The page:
Thursday, 6 October 2016

INDIE FILM TIP - To Track or Not To Track?


These days it's fairly easy to hire a glide track or even buy a Pico Table top dolly for less than £100. These are relatively small pieces of kit that will easily fit in the back of your car and in the case of the table top dolly it'll fit in the front pouch of your camera bag. These will help give your production 'that' professional look we all want and provided there is a reason for the movement within the shot can pack a real emotional punch right when you need it. Of course they can also make your film feel like a music video if overused.

It wasn't that long ago that to achieve any kind of decent tracking shot you'd have a to rent an expensive kit of track, stabiliser blocks, a full size dolly that took a couple of you to lift, a grip worth his salt and a transit van with enough room for all this and the rest of the kit to fit into.

On my second feature THE LONG ROAD, I have managed to get all the kit I need down to the size where I can actually fit it all in a back pack and still have room for change and most importantly I haven't needed to skip on quality one bit. In fact I can get amazing looking, sounding and beautifully lit shots as good if not better with this smaller kit than I could a decade ago.

But sometimes you can still do things the old fashion way and get brilliant results. Take for example one of the scenes we shot for the film. We had two hours in a church to get a pretty pivotal scene in the can. That's two hours to get in, set up, rehearse, de-rig and get the hell out of dodge. That's pretty tight but thanks to the DSLR we used I didn't need to worry too much about lighting so that meant I could spend more time on the composition of each shot and the type of shot it should be.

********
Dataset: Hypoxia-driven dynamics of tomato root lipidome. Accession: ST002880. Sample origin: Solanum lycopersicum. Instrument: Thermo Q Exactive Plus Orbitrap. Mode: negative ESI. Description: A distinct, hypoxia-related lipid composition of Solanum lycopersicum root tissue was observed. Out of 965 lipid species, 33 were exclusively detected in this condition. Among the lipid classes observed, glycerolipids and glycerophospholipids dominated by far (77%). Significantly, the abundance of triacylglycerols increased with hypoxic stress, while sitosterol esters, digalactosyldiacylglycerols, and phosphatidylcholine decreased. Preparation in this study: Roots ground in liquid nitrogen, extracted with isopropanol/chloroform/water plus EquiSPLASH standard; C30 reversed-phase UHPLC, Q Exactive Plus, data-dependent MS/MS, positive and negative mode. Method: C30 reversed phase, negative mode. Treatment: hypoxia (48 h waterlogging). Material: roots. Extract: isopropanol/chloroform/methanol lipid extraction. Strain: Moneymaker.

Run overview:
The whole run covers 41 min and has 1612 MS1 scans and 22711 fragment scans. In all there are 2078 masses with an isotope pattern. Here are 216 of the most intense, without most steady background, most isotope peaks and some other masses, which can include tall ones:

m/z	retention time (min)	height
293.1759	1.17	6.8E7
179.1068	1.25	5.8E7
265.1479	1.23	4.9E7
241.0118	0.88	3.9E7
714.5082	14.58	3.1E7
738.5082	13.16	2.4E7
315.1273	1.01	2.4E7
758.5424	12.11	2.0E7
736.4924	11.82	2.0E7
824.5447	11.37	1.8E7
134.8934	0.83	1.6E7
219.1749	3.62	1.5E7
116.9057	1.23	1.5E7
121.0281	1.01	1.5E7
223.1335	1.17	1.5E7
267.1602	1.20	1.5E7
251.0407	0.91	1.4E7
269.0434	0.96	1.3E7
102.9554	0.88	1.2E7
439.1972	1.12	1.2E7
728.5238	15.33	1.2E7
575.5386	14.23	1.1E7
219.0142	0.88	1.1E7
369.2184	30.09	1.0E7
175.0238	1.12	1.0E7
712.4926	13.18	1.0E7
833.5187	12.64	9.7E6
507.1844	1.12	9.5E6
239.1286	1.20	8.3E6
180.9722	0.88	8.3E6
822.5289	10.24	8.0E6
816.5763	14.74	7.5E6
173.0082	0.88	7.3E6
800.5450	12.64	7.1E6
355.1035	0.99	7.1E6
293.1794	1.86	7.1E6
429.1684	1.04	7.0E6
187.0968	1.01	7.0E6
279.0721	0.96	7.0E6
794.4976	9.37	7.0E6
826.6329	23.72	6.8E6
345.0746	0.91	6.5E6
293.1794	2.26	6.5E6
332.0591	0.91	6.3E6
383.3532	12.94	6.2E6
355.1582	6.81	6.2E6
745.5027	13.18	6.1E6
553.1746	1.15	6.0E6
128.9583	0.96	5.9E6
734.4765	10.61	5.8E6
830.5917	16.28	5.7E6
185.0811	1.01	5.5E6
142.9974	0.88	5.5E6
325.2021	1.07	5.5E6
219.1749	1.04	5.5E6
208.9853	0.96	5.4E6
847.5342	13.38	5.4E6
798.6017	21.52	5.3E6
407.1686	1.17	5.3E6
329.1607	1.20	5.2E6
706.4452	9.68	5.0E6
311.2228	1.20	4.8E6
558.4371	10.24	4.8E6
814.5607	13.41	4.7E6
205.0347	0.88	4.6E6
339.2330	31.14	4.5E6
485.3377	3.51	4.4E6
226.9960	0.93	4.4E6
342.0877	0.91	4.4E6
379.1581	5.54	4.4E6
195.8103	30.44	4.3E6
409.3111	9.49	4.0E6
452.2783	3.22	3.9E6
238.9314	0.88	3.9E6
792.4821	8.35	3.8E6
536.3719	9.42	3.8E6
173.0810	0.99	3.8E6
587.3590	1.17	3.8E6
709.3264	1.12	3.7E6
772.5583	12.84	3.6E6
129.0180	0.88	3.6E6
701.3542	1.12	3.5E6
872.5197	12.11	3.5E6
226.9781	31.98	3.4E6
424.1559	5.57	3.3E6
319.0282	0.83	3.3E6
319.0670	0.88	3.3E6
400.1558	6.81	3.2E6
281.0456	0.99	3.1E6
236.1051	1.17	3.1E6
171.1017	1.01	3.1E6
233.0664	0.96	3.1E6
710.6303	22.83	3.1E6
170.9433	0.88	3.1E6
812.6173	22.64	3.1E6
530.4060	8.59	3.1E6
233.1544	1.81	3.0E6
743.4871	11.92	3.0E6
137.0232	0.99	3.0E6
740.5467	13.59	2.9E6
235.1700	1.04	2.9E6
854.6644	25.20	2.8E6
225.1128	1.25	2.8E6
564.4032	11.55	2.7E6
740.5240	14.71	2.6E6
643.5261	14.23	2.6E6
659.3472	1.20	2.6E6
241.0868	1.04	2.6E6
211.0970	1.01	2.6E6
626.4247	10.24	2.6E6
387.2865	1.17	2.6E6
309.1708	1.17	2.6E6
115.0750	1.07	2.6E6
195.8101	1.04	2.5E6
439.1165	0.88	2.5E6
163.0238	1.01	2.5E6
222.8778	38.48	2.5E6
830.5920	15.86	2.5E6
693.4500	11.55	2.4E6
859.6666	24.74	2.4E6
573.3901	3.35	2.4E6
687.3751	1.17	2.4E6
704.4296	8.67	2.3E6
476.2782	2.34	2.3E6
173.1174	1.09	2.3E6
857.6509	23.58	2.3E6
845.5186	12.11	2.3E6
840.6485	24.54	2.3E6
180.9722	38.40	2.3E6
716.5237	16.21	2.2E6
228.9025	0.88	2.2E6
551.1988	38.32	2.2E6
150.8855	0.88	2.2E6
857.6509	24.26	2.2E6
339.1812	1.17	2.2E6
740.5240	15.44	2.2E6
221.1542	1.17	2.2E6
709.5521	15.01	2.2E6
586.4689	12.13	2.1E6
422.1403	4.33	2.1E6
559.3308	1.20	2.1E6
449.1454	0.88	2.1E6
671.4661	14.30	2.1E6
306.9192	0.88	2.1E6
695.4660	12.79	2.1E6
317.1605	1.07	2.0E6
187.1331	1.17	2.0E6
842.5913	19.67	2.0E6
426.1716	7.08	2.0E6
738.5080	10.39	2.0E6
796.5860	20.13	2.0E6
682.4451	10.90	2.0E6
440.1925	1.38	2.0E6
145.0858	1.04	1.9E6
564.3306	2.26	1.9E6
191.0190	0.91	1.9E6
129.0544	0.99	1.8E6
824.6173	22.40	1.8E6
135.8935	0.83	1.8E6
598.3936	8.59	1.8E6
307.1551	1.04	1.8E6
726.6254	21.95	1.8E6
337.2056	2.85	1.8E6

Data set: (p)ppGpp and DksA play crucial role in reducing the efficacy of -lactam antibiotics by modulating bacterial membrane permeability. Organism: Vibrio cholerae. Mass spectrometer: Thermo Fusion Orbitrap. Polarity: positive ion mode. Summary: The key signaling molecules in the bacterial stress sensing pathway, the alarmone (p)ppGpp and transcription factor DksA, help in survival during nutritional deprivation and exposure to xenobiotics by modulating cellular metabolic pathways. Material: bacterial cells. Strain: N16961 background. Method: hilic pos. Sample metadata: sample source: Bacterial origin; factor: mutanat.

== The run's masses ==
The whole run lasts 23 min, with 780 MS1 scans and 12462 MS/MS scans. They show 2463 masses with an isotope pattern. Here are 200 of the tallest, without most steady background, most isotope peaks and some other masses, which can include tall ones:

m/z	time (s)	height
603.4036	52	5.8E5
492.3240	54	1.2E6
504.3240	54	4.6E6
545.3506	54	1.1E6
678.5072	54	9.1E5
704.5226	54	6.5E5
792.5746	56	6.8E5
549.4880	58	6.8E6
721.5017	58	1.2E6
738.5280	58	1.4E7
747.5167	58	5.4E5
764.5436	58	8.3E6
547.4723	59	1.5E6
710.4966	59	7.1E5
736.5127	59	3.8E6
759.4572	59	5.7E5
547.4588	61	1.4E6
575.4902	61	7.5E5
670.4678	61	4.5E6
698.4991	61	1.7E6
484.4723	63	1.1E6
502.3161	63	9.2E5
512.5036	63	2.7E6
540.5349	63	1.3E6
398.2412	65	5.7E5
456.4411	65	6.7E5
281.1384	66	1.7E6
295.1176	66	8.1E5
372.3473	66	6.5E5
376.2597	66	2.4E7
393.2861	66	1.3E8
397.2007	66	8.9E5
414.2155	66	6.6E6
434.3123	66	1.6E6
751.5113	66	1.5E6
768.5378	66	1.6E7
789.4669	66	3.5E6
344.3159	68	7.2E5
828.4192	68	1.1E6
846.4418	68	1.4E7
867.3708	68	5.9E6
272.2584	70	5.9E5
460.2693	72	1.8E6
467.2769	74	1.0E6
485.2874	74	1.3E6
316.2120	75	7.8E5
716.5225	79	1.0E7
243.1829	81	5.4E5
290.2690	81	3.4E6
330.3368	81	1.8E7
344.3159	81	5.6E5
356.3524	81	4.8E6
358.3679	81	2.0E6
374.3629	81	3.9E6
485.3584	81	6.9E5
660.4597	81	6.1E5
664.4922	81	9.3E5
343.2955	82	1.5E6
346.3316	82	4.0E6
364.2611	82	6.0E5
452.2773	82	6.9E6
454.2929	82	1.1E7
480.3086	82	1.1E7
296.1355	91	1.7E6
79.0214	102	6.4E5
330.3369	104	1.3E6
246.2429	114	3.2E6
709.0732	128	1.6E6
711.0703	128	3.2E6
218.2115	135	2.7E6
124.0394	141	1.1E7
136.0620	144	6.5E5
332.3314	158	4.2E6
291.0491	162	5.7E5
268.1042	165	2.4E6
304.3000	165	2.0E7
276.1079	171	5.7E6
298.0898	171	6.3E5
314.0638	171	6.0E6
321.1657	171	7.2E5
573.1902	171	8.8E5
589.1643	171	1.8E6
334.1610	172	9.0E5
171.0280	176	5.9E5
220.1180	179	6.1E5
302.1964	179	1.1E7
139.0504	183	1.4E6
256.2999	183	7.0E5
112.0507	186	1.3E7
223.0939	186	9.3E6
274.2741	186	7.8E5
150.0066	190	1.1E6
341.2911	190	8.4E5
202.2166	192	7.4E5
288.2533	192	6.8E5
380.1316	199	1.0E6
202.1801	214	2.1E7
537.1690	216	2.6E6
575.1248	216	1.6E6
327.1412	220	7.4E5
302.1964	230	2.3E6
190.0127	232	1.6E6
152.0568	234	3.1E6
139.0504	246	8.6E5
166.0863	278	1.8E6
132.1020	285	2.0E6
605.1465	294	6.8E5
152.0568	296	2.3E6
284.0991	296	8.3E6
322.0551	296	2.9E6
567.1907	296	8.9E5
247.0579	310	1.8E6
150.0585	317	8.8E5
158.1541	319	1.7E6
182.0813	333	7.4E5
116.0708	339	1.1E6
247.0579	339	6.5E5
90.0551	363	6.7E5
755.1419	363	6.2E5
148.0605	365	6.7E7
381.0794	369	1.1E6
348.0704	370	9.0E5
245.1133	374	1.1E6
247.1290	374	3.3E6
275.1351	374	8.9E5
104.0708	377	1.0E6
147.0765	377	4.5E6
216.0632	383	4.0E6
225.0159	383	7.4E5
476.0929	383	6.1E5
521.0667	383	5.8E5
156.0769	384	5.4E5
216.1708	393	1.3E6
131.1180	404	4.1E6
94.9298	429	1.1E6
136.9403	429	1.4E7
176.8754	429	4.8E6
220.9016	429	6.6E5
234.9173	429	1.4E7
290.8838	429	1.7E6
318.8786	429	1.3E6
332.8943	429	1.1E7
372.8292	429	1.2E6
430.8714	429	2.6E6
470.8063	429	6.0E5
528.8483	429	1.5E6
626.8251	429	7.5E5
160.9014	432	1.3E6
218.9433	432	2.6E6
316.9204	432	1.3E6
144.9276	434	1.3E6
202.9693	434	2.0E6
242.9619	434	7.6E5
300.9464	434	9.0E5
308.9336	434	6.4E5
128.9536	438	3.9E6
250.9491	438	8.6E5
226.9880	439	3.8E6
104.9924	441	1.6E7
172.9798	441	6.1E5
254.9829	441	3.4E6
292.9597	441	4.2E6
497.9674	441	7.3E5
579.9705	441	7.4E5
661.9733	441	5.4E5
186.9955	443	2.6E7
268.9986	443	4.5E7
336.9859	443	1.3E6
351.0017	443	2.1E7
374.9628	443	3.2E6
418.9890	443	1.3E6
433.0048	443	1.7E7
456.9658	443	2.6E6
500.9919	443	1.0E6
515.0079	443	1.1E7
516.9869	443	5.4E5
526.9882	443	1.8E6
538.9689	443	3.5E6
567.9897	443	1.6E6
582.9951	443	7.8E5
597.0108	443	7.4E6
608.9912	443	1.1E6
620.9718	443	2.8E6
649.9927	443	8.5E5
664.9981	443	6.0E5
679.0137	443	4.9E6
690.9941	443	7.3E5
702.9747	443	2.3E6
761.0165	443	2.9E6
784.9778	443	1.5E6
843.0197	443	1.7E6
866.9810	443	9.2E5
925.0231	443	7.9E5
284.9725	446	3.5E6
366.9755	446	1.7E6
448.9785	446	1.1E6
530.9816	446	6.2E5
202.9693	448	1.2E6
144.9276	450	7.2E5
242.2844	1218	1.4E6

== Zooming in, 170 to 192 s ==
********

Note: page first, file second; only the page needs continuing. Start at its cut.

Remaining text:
This was to be a big emotional scene with lots of static shots holding on our lead character. Everything was pretty still so that nothing would detract from the moment that the character is going through and the great performance being given by our lead actor Paul Mundell. However, I really wanted to end the scene with a tracking shot pulling slowly away from this sad, desperate figure, small and vulnerable in this large church space. As is always the way we were up against the clock and didn't have time to start rigging for a tracking shot. I had known this going in so I was prepared not to get the shot but as always there's always a way to get that extra shot.

The answer presented itself in a rather unusual place. Sat in the corner was a wheelchair. I remember my old film school days where anything and everything would be used to create shots and I remember a shoot where we hired a wheelchair from the Red Cross for our tracking shots. It was a damn sight cheaper than a full dolly kit and the results were pretty good.

I took that experience onto my first feature THROUGH THE LOOKING GLASS where we again hired a wheelchair and used a 10 foot long kitchen worktop as our track. The camera operator would sit in the chair on the board with the camera resting on a mini bean bag to give it stability and yet still be manoeuvrable. It was not the most sophisticated solution but budget meant we had little choice and with a bit of practice we got very good at getting the tracking shots we needed.

So it was a bit of a surprise in this day and age with all the new wonderful toys we have at our disposal to find myself using a wheelchair again but we got the shot beautifully which added to the emotional punch of the scene. Best of all we got it with no fuss, no mad dash to get the equipment set up and no extra cost. It just goes to show you that as a film maker you need to be open to everything and anything on hand to get 'that' shot and not be afraid to do it the old school way sometimes.

In fact an old film school friend of mine once got the most amazing crane shot using two long poles tied together to form a triangle contraption but that's another story...

Thanks to that wheelchair we not only got the shot I wanted but the emotional pay off for this crucial scene in less than two hours. Everyone on the crew earned their lunch that day.

You can find out more about THE LONG ROAD on our twitter account @LongRoadMovie


I'm going to try and post regular experiences and tips but you know what I'm like. It might be a while but come back and check soon.

Catch you soon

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